Supply chain careers can be a good fit for people with experience in other industries or in the military. Once you understand the range of supply chain job opportunities you can look for ways to leverage your skills and experience to develop a supply chain career path or roadmap.
- There's been a growing demand for supply chain professionals in lots of industries. But how do you transition into a supply chain job at this point in your career? Well some folks go back to school, they get a degree or a certification. But if you've ever had a job before then there's a good chance you already have some relevant supply chain skills. So let's start by looking at how your past experience can help you transition into a new field.
Understand that the term supply chain management was invented in the 1980s as a way to describe a lot of complex interactions that occur within and between businesses. So it's a fairly new term that encompasses a lot of what goes on in a company. And believe it or not there are a lot of people today who have jobs that are critical to the supply chain and they don't even realize it. Let's look at some of the keywords that you'll often see in a supply chain related job description: Logistics, distribution, transportation, material handling, procurement, inventory, planning, operations, fulfillment, and forecasting.
Any job that involves one of these skills is probably a supply chain job. And if you've done any of those things in the past then you've already got some useful supply chain experience. But when you're working in a job, it's sometimes hard to connect the dots and see how the things that you do tie into the other parts of the supply chain. So we need to step back and take a broader view. Here's a framework from my book, Supply Chain Management for Dummies, that breaks down many of the different kinds of jobs that you'll find in any supply chain.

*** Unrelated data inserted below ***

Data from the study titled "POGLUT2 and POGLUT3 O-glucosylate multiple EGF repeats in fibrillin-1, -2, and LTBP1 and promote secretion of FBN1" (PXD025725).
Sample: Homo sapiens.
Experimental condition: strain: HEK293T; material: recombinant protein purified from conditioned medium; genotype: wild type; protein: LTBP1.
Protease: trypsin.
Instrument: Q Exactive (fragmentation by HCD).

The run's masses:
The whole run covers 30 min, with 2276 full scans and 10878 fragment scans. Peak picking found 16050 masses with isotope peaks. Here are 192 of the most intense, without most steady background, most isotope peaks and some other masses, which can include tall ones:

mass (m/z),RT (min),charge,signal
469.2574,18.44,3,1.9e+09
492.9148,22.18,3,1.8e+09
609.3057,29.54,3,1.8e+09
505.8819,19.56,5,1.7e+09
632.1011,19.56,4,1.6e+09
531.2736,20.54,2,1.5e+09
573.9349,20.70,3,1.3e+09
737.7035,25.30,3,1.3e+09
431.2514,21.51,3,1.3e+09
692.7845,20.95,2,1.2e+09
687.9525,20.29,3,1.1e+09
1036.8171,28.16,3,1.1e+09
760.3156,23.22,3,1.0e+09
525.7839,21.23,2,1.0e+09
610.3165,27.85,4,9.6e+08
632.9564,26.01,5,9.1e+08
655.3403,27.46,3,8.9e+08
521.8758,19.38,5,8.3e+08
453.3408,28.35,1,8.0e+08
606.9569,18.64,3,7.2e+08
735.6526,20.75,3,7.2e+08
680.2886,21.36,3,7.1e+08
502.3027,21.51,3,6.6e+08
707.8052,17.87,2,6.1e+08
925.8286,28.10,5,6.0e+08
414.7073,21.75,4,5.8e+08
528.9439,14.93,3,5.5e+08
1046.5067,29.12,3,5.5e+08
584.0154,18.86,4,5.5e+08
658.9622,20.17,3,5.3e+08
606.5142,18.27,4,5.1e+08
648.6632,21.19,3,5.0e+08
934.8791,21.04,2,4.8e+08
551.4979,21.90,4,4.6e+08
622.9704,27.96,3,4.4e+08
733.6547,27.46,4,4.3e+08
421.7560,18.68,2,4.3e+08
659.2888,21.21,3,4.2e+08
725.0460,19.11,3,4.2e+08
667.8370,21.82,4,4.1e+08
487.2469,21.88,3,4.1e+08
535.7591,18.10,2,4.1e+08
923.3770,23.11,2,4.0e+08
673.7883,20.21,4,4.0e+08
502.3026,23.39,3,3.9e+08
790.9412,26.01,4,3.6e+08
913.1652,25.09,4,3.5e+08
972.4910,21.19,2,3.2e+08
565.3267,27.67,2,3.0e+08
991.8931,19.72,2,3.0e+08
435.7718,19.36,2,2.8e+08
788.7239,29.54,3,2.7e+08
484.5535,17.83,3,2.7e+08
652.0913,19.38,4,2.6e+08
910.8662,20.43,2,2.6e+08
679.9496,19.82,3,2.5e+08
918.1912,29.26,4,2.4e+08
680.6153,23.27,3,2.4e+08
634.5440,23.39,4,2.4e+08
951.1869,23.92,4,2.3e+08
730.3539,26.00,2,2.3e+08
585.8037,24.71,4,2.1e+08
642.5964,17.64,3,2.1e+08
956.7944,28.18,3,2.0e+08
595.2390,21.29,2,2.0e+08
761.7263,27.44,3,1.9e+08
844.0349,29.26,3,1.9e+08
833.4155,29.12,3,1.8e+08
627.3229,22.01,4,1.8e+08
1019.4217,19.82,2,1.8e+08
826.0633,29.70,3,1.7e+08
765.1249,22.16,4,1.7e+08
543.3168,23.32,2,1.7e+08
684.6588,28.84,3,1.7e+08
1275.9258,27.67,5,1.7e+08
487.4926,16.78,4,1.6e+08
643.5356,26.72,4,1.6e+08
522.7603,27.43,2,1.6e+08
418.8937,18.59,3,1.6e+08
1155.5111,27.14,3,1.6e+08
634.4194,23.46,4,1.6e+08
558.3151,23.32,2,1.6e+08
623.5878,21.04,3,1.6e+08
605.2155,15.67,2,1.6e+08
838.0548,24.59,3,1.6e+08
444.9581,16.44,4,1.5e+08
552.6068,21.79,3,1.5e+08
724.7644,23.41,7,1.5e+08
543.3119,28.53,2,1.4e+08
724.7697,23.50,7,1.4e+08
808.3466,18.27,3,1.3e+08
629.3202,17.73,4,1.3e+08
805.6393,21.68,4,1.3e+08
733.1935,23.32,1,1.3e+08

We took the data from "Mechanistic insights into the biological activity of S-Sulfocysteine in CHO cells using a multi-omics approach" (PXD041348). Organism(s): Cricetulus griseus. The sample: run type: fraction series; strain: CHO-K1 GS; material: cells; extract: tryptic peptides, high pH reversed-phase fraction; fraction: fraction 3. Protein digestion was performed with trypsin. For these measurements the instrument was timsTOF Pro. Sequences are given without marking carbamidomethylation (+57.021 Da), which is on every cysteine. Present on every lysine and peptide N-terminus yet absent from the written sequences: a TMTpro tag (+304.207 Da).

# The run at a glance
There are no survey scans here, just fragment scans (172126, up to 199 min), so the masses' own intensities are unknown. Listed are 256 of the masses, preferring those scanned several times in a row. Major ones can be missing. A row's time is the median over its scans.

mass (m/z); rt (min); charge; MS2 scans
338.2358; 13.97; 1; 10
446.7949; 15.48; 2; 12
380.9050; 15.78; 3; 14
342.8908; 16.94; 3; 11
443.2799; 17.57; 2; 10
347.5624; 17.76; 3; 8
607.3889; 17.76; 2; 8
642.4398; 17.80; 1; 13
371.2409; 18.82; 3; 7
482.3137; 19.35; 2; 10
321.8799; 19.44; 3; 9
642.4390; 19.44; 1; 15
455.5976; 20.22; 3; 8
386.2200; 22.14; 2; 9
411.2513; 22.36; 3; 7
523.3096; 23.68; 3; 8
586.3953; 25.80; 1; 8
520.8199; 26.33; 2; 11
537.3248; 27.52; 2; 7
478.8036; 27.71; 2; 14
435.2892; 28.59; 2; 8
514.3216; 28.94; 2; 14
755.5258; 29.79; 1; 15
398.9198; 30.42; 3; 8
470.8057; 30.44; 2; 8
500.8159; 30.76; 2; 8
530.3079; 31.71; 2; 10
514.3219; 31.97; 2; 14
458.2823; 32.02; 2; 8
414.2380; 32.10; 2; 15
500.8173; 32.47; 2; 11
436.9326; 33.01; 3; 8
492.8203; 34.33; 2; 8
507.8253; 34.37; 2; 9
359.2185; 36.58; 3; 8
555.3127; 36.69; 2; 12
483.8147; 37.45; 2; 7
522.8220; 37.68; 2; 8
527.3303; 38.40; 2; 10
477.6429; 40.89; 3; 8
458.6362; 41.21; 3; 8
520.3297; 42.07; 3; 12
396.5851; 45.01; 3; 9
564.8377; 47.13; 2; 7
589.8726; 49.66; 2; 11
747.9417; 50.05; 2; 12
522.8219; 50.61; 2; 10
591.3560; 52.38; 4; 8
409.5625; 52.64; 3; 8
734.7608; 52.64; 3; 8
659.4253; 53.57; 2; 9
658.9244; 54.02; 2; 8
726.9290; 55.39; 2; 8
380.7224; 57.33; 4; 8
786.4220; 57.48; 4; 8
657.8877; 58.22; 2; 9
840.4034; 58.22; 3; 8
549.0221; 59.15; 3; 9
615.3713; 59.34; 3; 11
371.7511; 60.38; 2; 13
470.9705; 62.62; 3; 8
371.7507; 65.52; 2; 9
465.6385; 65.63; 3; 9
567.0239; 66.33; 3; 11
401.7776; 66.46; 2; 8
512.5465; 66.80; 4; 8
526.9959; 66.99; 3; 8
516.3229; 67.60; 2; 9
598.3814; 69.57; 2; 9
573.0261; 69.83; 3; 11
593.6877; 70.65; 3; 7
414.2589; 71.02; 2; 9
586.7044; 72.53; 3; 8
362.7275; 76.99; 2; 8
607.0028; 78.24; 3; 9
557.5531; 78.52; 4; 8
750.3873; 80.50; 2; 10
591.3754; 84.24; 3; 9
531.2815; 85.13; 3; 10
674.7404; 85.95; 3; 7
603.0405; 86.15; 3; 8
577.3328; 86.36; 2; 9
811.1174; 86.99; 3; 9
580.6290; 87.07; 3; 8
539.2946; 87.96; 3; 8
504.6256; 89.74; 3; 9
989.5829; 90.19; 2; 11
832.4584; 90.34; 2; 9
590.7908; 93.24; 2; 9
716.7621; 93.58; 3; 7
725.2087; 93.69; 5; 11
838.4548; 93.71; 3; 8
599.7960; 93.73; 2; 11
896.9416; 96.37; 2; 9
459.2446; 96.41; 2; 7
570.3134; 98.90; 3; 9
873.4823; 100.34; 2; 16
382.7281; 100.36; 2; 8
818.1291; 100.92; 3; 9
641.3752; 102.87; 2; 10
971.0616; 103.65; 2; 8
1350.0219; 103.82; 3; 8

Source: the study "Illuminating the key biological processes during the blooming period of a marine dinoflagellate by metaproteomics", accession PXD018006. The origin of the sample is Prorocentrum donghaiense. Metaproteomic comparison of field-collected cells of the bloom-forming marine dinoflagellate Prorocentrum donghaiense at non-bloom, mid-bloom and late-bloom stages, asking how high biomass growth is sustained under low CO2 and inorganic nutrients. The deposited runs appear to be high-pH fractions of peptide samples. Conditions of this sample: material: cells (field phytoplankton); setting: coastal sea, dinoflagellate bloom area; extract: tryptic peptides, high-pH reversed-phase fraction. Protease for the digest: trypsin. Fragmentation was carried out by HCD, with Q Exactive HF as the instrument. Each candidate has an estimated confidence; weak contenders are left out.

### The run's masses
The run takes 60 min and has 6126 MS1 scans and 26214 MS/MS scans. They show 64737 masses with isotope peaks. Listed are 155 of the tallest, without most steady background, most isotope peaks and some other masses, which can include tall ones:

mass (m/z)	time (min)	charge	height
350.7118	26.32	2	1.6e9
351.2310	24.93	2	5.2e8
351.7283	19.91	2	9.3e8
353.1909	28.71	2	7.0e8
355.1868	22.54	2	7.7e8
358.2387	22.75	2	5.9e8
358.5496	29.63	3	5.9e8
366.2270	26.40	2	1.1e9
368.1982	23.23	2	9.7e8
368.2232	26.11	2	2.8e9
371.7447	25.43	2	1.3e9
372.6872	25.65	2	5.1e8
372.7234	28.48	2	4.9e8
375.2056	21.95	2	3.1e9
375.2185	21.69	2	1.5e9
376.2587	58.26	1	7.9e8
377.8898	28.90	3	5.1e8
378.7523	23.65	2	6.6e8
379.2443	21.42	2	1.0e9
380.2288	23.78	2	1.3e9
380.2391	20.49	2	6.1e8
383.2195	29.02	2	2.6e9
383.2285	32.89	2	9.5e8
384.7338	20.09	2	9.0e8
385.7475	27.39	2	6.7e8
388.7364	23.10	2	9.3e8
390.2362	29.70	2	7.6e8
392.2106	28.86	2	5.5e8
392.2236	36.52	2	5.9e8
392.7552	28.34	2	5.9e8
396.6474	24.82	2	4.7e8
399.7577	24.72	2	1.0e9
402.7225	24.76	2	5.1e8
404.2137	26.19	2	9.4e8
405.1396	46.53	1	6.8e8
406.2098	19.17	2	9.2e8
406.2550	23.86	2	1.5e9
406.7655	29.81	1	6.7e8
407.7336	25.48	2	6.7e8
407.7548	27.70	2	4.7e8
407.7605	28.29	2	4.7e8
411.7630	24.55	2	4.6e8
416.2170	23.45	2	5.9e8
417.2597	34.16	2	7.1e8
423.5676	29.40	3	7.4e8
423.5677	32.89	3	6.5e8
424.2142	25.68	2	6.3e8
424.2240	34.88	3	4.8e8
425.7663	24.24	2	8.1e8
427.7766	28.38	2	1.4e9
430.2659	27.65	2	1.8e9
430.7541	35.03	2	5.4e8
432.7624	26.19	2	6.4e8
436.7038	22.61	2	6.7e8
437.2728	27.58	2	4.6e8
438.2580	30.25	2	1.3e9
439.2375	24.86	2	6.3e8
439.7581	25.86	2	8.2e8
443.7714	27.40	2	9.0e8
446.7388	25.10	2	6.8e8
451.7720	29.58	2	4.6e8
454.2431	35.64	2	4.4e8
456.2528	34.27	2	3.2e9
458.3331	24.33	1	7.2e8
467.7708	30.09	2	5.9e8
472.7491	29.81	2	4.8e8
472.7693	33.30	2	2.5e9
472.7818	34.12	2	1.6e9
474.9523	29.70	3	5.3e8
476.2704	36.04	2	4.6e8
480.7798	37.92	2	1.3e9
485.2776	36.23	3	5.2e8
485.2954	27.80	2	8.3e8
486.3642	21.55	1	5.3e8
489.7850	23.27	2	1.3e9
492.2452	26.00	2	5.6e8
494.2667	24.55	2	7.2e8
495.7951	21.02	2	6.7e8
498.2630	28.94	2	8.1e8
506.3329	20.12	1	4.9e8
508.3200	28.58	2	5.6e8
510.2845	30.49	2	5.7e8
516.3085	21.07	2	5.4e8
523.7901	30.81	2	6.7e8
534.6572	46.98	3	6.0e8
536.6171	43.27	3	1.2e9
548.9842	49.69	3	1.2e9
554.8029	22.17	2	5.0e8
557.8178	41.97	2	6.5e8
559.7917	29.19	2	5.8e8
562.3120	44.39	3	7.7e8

You can hop onto the career ladder by starting as an associate. And from there look for opportunities to get promoted. Analysts, supervisors and technicians are all in line to become managers, engineers, and executives. There are some jobs that focus more on business issues and others that require a more technical engineering background. And there are also jobs like project management, information technology, and even sales that are critical for making supply chains work.
Because supply chain management involves the coordination of a lot of different functions, it often pays to get some experience in all of them. The key point is that you probably already have some skills and experience that will be useful for one or more supply chain jobs. And that can give you a head start as you set goals and prepare yourself for future opportunities.
- Supply chain management basics
- Setting career goals
- Jobs in the supply chain
- Getting a job
- Building your skills
- Building a network